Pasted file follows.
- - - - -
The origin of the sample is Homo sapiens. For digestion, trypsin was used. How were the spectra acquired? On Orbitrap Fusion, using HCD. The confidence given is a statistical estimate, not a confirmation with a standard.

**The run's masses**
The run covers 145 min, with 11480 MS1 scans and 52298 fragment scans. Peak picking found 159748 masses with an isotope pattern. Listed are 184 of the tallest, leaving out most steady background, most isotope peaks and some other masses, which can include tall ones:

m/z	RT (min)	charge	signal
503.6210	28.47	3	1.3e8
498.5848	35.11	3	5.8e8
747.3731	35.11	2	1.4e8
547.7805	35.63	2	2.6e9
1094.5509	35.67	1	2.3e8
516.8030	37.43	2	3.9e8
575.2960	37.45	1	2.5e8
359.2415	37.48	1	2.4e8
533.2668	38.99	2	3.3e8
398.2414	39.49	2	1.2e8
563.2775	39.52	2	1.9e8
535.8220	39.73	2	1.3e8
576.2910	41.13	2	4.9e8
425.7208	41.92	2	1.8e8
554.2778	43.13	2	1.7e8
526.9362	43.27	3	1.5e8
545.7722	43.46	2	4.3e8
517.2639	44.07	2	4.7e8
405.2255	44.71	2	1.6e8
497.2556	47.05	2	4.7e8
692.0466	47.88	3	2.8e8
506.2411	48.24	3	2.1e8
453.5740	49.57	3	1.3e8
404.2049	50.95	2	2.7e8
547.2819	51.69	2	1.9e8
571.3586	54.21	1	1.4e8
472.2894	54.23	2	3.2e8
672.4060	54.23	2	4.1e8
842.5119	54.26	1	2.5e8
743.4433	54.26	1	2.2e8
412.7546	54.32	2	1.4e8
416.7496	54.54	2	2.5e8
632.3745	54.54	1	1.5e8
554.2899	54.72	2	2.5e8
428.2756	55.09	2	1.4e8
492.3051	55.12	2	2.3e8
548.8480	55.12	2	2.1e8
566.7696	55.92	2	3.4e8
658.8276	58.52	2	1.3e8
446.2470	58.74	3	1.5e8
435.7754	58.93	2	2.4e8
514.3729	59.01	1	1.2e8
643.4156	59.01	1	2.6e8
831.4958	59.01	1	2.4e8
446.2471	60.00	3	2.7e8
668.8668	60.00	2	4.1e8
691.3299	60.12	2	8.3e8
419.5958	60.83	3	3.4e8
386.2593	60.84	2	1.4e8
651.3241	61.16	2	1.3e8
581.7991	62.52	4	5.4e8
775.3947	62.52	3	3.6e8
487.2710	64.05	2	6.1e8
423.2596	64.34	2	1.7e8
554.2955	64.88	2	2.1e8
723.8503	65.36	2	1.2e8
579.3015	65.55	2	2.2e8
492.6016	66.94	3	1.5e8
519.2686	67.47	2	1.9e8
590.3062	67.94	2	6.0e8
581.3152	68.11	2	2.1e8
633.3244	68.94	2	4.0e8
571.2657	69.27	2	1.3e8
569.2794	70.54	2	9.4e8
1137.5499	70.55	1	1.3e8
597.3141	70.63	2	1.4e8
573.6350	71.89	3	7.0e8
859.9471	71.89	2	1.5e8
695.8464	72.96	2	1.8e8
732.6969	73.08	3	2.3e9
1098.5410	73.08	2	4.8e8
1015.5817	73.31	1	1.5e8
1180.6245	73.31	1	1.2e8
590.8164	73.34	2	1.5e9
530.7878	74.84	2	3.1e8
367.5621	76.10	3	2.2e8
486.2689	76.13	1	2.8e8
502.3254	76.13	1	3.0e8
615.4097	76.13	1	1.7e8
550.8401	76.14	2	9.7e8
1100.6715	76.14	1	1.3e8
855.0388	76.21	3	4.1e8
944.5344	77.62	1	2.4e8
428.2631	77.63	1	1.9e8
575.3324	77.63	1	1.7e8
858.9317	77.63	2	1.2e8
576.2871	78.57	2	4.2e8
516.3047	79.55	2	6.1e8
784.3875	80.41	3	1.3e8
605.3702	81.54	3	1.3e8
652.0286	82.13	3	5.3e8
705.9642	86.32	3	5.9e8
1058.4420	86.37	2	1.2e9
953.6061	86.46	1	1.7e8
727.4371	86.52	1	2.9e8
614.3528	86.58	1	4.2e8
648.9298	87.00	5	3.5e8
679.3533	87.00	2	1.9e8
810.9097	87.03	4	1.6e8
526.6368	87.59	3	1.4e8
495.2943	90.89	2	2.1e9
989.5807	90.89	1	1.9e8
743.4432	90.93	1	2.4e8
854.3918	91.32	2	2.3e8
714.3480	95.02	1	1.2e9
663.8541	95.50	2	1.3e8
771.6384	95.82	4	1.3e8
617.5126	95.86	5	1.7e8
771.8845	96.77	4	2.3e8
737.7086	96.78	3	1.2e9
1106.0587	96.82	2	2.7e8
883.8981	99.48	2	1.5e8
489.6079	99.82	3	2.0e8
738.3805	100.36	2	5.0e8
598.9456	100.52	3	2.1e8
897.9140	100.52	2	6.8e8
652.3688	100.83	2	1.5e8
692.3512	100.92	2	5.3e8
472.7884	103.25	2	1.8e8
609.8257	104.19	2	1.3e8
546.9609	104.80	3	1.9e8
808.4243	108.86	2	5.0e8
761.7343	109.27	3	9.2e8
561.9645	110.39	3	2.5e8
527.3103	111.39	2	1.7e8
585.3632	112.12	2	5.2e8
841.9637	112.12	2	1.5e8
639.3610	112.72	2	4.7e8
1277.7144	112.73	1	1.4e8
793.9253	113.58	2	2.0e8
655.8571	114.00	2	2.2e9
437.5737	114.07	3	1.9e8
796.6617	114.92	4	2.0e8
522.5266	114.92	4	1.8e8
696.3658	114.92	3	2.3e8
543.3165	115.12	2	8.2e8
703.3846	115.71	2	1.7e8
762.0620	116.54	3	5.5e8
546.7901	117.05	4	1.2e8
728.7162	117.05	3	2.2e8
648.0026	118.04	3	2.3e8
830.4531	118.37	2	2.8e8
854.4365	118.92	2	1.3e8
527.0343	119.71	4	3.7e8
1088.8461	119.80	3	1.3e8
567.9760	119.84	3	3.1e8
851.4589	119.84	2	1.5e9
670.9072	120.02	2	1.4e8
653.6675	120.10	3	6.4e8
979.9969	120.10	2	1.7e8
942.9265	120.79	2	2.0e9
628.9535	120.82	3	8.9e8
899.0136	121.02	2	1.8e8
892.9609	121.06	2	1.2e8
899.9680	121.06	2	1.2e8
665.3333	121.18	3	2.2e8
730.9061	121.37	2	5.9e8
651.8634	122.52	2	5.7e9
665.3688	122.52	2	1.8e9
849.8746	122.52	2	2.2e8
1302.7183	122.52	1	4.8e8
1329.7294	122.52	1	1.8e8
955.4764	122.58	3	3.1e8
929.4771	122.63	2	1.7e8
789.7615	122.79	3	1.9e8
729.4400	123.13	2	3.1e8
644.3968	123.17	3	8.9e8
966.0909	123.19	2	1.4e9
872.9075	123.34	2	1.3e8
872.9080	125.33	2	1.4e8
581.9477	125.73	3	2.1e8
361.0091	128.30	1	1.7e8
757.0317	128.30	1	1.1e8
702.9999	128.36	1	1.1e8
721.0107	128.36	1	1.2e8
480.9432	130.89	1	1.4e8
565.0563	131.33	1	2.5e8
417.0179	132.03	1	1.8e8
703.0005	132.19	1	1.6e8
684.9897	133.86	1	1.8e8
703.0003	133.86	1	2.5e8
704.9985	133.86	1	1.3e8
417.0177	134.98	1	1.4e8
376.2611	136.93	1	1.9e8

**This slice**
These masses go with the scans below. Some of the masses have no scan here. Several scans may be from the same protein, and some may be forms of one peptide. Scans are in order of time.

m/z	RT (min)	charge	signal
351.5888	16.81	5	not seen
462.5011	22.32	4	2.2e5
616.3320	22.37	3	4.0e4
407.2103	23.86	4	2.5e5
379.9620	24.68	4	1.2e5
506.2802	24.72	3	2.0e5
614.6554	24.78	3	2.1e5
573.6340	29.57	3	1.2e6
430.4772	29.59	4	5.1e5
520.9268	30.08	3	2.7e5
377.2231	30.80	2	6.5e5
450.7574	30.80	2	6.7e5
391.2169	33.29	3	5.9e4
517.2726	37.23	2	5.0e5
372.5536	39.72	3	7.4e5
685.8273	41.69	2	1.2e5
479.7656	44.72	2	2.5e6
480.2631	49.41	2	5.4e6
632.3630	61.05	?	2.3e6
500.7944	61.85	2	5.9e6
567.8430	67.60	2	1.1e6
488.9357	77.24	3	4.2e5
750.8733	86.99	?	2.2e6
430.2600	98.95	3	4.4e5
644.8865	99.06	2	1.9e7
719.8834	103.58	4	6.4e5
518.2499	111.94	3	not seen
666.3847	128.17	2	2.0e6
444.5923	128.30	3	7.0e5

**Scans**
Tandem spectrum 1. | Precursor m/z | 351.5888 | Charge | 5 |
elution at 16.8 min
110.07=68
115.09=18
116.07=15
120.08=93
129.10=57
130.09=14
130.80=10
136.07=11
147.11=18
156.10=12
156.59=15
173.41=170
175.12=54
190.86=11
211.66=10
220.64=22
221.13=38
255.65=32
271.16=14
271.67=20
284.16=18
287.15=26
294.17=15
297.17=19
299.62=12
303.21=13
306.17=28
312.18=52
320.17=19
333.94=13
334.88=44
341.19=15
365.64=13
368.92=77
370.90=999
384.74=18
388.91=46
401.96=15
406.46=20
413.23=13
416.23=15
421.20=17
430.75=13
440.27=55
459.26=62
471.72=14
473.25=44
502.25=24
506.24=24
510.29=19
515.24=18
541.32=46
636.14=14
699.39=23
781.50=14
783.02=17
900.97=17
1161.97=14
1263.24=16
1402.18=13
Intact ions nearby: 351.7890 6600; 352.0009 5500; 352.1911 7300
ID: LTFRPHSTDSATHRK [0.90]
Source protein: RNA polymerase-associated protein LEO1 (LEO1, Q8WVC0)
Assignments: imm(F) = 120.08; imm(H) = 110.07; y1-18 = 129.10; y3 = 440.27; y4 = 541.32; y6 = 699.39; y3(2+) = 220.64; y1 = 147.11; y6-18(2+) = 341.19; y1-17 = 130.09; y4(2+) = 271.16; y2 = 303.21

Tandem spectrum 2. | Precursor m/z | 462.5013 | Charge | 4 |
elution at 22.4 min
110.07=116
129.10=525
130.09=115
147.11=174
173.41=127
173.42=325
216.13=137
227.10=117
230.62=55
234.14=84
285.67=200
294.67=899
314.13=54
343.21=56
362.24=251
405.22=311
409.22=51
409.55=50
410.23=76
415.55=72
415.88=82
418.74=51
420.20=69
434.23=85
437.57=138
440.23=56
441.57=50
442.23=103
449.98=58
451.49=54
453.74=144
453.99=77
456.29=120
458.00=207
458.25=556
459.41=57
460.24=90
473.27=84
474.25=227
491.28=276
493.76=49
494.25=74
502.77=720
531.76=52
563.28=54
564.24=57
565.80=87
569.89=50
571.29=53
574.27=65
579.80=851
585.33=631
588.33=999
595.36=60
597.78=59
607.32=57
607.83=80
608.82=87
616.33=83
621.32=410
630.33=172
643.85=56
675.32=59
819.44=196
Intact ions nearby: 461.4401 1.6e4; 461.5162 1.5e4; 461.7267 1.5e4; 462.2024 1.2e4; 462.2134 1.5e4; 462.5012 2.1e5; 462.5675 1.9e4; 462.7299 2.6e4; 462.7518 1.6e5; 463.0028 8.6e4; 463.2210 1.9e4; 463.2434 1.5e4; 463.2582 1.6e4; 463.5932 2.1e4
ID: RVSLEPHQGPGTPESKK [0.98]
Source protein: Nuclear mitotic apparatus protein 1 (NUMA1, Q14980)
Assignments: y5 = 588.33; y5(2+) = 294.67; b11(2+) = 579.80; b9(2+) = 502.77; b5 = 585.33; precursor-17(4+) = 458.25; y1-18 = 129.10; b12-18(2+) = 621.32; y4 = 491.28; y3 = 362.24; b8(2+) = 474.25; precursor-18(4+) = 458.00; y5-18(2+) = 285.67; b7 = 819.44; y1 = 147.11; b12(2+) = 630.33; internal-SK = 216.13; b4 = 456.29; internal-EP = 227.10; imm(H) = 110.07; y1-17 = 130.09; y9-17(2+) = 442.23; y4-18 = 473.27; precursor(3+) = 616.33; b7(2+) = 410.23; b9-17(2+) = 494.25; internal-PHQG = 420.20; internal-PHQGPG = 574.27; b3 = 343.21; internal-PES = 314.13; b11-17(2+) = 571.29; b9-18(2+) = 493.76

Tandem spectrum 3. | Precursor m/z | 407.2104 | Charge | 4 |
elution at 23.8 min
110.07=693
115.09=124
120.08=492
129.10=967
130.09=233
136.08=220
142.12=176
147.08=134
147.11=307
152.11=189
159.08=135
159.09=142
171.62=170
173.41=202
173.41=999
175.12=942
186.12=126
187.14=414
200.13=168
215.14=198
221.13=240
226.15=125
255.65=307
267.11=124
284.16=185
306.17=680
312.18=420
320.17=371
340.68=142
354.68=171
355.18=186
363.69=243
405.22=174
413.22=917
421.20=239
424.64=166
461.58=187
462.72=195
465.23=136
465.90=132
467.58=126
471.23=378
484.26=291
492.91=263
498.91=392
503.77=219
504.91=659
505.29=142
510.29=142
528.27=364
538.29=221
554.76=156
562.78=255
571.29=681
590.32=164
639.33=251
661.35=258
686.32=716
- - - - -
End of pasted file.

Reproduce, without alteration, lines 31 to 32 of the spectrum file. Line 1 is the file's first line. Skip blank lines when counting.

472.2894	54.23	2	3.2e8
672.4060	54.23	2	4.1e8